It has been shown that, for a given reduction in salt intake, the fall in BP was larger in individuals of African origin, in older people and in those with raised BP compared with whites, young people and individuals with normal BP, respectively.49 These differences in the fall in BP were, at least in part, due to the differences in the responsiveness of the renin–angiotensin system.50,51 The term ‘salt sensitivity’ has been commonly used to describe the variations of BP response to salt reduction. However, almost all of the studies on ‘salt sensitivity’ have used a protocol of very large and sudden changes in salt intake. As described previously, these studies are irrelevant to the public health recommendations of more modest reduction in salt intake for a prolonged period of time. There is strong evidence that a modest reduction in salt intake should be carried out universally in the entire population. A reduction in population salt intake lowers population BP. Even a small reduction in BP across the whole population would have a large impact on reducing the appalling burden of cardiovascular disease.52

A reduction in salt intake is additive to other dietary and lifestyle changes for lowering BP.46,53 The DASH-Sodium trial demonstrated that the combination of a low salt and the DASH diet had a greater effect on BP than either intervention alone, though the combined effects were not as great as the simple addition of each separate intervention (Figure 4).46 The Trial of Non-pharmacologic Interventions in the Elderly (TONE) demonstrated that a combination of salt reduction and weight loss were more successful than either intervention alone in maintaining satisfactory BP control after withdrawal of antihypertensive medication in older people who were obese and had hypertension.53 The Trial of Hypertension Prevention (TOHP) II also showed that salt restriction combined with weight reduction had a greater effect on reducing the incidence of hypertension during the first 6 months of the study in overweight people with high-normal BP. However, this effect did not sustain over the following 30 months due to the failure of maintaining lower salt and weight.54

A reduction in salt intake is also additive to antihypertensive drug treatments, enhances BP control, and reduces the need for drug therapy.53,55 Salt restriction is particularly effective in lowering BP when the renin–angiotensin system is blocked by an angiotensin–converting–enzyme inhibitor or angiotensin receptor blocker because the reactive increase in plasma renin activity and thereby angiotensin II that occurs with salt reduction, offsets the falls in BP.55 In this respect, black hypertensive patients are usually considered as poor responders to a blocker of the renin–angiotensin system and better responders to a diuretic because of their low baseline plasma renin activity. However, in a group of black hypertensive individuals who were on a lower salt intake, i.e. ∼6 g/day, a better BP response to an angiotensin-converting enzyme inhibitor than to a diuretic was found in a randomized cross-over trial.56 These results suggest that a reduction in salt intake may restore the BP response to drugs that block the renin–angiotensin system even in black hypertensive population.56 The TONE study demonstrated that, in elderly hypertensive individuals after withdrawal of medication, a very modest reduction in salt intake of only 2.4 g/day reduced the occurrence of high BP, resumption of medication and cardiovascular events by 32% (P < 0.001) during a follow-up period of 28 months.57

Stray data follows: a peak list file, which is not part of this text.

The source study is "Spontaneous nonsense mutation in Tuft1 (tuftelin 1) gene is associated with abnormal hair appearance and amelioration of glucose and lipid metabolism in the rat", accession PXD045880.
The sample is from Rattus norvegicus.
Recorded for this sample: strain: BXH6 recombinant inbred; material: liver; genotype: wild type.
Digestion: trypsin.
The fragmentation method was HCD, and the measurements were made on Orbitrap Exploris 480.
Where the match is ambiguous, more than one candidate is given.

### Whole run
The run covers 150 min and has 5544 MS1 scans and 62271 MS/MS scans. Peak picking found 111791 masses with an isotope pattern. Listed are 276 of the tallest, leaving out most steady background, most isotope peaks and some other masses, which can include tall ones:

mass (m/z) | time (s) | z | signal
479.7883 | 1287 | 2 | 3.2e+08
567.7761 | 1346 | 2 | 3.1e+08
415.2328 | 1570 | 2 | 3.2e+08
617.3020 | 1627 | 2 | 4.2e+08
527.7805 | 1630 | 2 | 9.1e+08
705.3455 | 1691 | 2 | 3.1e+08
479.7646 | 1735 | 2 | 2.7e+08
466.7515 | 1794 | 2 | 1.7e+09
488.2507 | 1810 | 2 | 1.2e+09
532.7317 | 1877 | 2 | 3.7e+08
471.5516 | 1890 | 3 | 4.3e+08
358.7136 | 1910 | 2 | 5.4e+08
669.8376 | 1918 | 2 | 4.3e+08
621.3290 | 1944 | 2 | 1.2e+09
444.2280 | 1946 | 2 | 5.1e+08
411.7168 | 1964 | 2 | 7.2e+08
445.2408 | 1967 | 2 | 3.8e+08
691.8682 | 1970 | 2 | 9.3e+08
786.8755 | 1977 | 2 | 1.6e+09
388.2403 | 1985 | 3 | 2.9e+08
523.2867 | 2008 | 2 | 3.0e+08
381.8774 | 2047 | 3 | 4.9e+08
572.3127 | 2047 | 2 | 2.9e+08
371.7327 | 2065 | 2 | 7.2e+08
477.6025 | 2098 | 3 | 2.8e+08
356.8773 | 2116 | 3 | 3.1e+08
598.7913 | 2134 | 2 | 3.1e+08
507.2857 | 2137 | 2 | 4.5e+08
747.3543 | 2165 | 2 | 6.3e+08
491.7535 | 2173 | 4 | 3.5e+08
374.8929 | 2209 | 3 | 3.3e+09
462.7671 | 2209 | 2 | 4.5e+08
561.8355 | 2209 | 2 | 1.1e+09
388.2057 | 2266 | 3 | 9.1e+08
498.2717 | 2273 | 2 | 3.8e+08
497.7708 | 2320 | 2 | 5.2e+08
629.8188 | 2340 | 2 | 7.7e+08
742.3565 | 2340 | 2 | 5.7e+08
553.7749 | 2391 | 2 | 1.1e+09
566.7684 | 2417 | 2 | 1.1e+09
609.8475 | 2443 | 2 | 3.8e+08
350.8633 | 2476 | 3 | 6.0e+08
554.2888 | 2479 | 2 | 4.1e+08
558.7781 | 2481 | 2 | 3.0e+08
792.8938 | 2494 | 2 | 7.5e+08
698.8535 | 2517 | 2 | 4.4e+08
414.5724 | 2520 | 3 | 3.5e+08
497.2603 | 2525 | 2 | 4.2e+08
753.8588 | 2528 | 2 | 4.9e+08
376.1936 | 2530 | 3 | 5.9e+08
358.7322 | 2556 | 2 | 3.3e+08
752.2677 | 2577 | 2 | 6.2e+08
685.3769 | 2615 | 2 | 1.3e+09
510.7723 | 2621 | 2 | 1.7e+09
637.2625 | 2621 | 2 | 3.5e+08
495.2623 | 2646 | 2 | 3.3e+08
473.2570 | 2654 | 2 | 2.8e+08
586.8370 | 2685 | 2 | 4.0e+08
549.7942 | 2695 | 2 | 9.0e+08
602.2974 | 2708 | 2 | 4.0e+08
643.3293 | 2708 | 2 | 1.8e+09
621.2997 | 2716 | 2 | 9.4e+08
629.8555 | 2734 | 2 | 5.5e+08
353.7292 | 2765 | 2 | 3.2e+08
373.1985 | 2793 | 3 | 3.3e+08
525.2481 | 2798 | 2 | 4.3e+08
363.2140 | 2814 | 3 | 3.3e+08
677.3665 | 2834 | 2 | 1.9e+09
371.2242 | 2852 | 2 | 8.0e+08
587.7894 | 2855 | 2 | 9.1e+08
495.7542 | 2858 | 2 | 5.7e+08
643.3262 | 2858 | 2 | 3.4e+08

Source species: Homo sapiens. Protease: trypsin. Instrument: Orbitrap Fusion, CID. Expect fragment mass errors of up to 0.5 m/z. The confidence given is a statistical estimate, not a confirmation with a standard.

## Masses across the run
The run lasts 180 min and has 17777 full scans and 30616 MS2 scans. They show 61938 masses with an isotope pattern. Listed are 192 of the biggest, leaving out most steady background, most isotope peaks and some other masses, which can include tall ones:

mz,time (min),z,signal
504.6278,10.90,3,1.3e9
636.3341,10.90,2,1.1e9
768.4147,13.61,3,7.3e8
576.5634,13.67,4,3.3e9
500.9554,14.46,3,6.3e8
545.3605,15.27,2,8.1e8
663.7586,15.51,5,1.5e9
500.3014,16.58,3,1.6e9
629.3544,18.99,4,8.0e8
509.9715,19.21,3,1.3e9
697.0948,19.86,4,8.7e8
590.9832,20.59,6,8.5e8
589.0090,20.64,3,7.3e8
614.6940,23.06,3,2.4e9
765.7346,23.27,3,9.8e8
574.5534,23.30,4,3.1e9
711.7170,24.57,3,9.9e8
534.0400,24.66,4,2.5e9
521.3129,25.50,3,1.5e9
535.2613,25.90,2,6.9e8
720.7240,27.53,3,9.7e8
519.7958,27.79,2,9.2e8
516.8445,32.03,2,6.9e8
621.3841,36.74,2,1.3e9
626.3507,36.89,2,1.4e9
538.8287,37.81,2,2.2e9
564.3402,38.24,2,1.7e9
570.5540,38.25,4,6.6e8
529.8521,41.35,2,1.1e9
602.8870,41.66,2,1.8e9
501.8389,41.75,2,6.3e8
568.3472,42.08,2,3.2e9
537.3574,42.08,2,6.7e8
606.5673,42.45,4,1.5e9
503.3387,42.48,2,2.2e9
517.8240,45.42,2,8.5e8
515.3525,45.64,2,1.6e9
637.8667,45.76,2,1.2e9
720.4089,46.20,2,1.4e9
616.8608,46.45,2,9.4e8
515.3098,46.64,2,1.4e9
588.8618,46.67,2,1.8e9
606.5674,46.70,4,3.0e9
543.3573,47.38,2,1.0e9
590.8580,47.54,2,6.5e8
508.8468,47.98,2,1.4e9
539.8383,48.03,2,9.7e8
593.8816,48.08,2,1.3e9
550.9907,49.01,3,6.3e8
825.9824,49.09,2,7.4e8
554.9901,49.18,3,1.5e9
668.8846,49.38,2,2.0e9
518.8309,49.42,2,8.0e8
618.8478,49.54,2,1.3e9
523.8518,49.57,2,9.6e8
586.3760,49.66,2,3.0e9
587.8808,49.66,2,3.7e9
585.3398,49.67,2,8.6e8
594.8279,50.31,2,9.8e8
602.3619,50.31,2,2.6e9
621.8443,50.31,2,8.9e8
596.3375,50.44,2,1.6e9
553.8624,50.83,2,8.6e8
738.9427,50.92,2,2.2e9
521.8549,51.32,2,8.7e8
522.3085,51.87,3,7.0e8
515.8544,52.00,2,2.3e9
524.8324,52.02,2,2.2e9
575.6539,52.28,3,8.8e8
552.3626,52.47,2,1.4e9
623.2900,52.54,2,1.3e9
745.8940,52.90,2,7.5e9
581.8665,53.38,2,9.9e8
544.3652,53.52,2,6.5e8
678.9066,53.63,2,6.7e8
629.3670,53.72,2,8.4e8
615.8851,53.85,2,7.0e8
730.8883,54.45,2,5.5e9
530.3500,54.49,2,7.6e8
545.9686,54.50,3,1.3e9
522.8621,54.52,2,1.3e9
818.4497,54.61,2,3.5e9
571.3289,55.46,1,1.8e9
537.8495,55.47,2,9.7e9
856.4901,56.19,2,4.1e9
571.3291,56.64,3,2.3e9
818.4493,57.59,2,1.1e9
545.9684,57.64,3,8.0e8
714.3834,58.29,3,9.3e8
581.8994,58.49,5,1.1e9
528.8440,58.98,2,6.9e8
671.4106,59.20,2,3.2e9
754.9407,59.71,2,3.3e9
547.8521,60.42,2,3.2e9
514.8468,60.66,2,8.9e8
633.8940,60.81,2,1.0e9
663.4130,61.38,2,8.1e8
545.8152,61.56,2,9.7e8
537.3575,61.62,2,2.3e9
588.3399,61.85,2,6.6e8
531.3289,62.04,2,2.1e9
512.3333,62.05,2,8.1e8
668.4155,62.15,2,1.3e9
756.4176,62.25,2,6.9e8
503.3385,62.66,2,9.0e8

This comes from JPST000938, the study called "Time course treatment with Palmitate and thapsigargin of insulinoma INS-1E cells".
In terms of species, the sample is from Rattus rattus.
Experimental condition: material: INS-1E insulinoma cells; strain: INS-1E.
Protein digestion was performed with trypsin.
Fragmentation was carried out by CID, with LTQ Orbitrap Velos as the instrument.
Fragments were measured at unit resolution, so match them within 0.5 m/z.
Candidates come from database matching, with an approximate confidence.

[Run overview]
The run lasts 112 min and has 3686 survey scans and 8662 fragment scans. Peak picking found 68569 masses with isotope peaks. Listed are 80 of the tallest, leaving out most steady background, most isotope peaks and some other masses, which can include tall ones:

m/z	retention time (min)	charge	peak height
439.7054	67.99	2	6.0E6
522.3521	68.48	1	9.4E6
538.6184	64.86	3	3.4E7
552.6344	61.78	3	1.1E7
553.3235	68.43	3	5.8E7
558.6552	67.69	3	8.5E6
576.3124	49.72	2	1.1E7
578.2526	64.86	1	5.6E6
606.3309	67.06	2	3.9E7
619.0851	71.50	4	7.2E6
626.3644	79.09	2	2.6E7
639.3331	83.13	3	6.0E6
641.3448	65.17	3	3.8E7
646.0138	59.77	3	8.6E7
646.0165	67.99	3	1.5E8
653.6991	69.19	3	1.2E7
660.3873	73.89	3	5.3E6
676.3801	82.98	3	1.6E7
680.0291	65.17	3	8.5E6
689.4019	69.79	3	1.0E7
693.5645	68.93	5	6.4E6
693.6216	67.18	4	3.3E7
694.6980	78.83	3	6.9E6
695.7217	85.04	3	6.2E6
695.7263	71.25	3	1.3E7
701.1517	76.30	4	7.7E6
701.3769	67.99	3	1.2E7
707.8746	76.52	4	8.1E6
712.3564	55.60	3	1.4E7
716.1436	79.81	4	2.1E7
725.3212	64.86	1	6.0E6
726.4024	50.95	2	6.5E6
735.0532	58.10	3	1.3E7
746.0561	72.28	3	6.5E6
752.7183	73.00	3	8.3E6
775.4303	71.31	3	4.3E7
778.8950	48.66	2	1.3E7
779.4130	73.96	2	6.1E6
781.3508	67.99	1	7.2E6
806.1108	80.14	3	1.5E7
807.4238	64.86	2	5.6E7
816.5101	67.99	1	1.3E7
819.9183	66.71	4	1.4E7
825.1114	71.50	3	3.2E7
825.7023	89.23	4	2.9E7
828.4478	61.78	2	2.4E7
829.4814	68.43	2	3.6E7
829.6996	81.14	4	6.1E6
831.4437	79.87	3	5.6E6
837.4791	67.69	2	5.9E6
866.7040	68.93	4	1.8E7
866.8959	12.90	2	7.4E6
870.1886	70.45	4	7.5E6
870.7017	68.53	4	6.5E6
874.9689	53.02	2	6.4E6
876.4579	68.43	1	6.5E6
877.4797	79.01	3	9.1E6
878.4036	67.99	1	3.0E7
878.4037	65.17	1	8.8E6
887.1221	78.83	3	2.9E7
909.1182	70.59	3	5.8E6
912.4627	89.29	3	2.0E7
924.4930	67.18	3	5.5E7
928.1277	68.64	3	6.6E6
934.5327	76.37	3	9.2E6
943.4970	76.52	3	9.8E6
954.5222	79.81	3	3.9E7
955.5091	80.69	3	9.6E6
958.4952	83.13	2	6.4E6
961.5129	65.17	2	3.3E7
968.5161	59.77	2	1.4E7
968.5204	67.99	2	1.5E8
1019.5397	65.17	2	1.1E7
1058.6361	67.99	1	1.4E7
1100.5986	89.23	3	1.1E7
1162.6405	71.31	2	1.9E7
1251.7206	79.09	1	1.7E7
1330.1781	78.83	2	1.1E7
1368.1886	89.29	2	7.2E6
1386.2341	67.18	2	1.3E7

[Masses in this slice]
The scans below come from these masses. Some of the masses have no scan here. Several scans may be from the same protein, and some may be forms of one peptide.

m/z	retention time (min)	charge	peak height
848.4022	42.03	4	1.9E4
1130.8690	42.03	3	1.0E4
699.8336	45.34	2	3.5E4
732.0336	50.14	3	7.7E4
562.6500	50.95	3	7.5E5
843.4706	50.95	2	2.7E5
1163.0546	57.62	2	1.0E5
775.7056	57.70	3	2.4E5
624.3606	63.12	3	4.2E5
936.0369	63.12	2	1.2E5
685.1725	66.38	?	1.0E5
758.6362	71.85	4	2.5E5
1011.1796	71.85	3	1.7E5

Salt and left ventricular hypertrophy and left ventricular dysfunction

Left ventricular hypertrophy is an important predictor of cardiovascular outcomes.58 Raised BP is a major risk factor for LVH and long-term treatment of hypertension has been shown to result in regression of existing LVH.59 A reduction in salt intake lowers BP, and therefore could reduce the risk of LVH. Increasing evidence also suggests that salt intake may have a direct effect on LVH independent of BP.60,61 A review of nine cross-sectional studies in which salt intake and LV mass were assessed, has shown a close positive correlation between the two, with correlation coefficients ranging from 0.22 to 0.61.7 The relationship was independent of other confounding factors including BP.7 A reduction in salt intake has been shown to decrease LV mass in hypertensive individuals.6264 A study in 10 hypertensive men showed that when salt intake was reduced from 6.2 to 1.7 g/day for 6 weeks, there was a significant decrease in echocardiographically determined LV mass.62 Two other studies (one reduced salt intake by ∼5 g/day for 1 year and the other reduced salt intake by 2 g/day for 4 years) demonstrated that salt reduction in combination with other dietary and lifestyle changes had a significant effect on reducing LV mass.63,64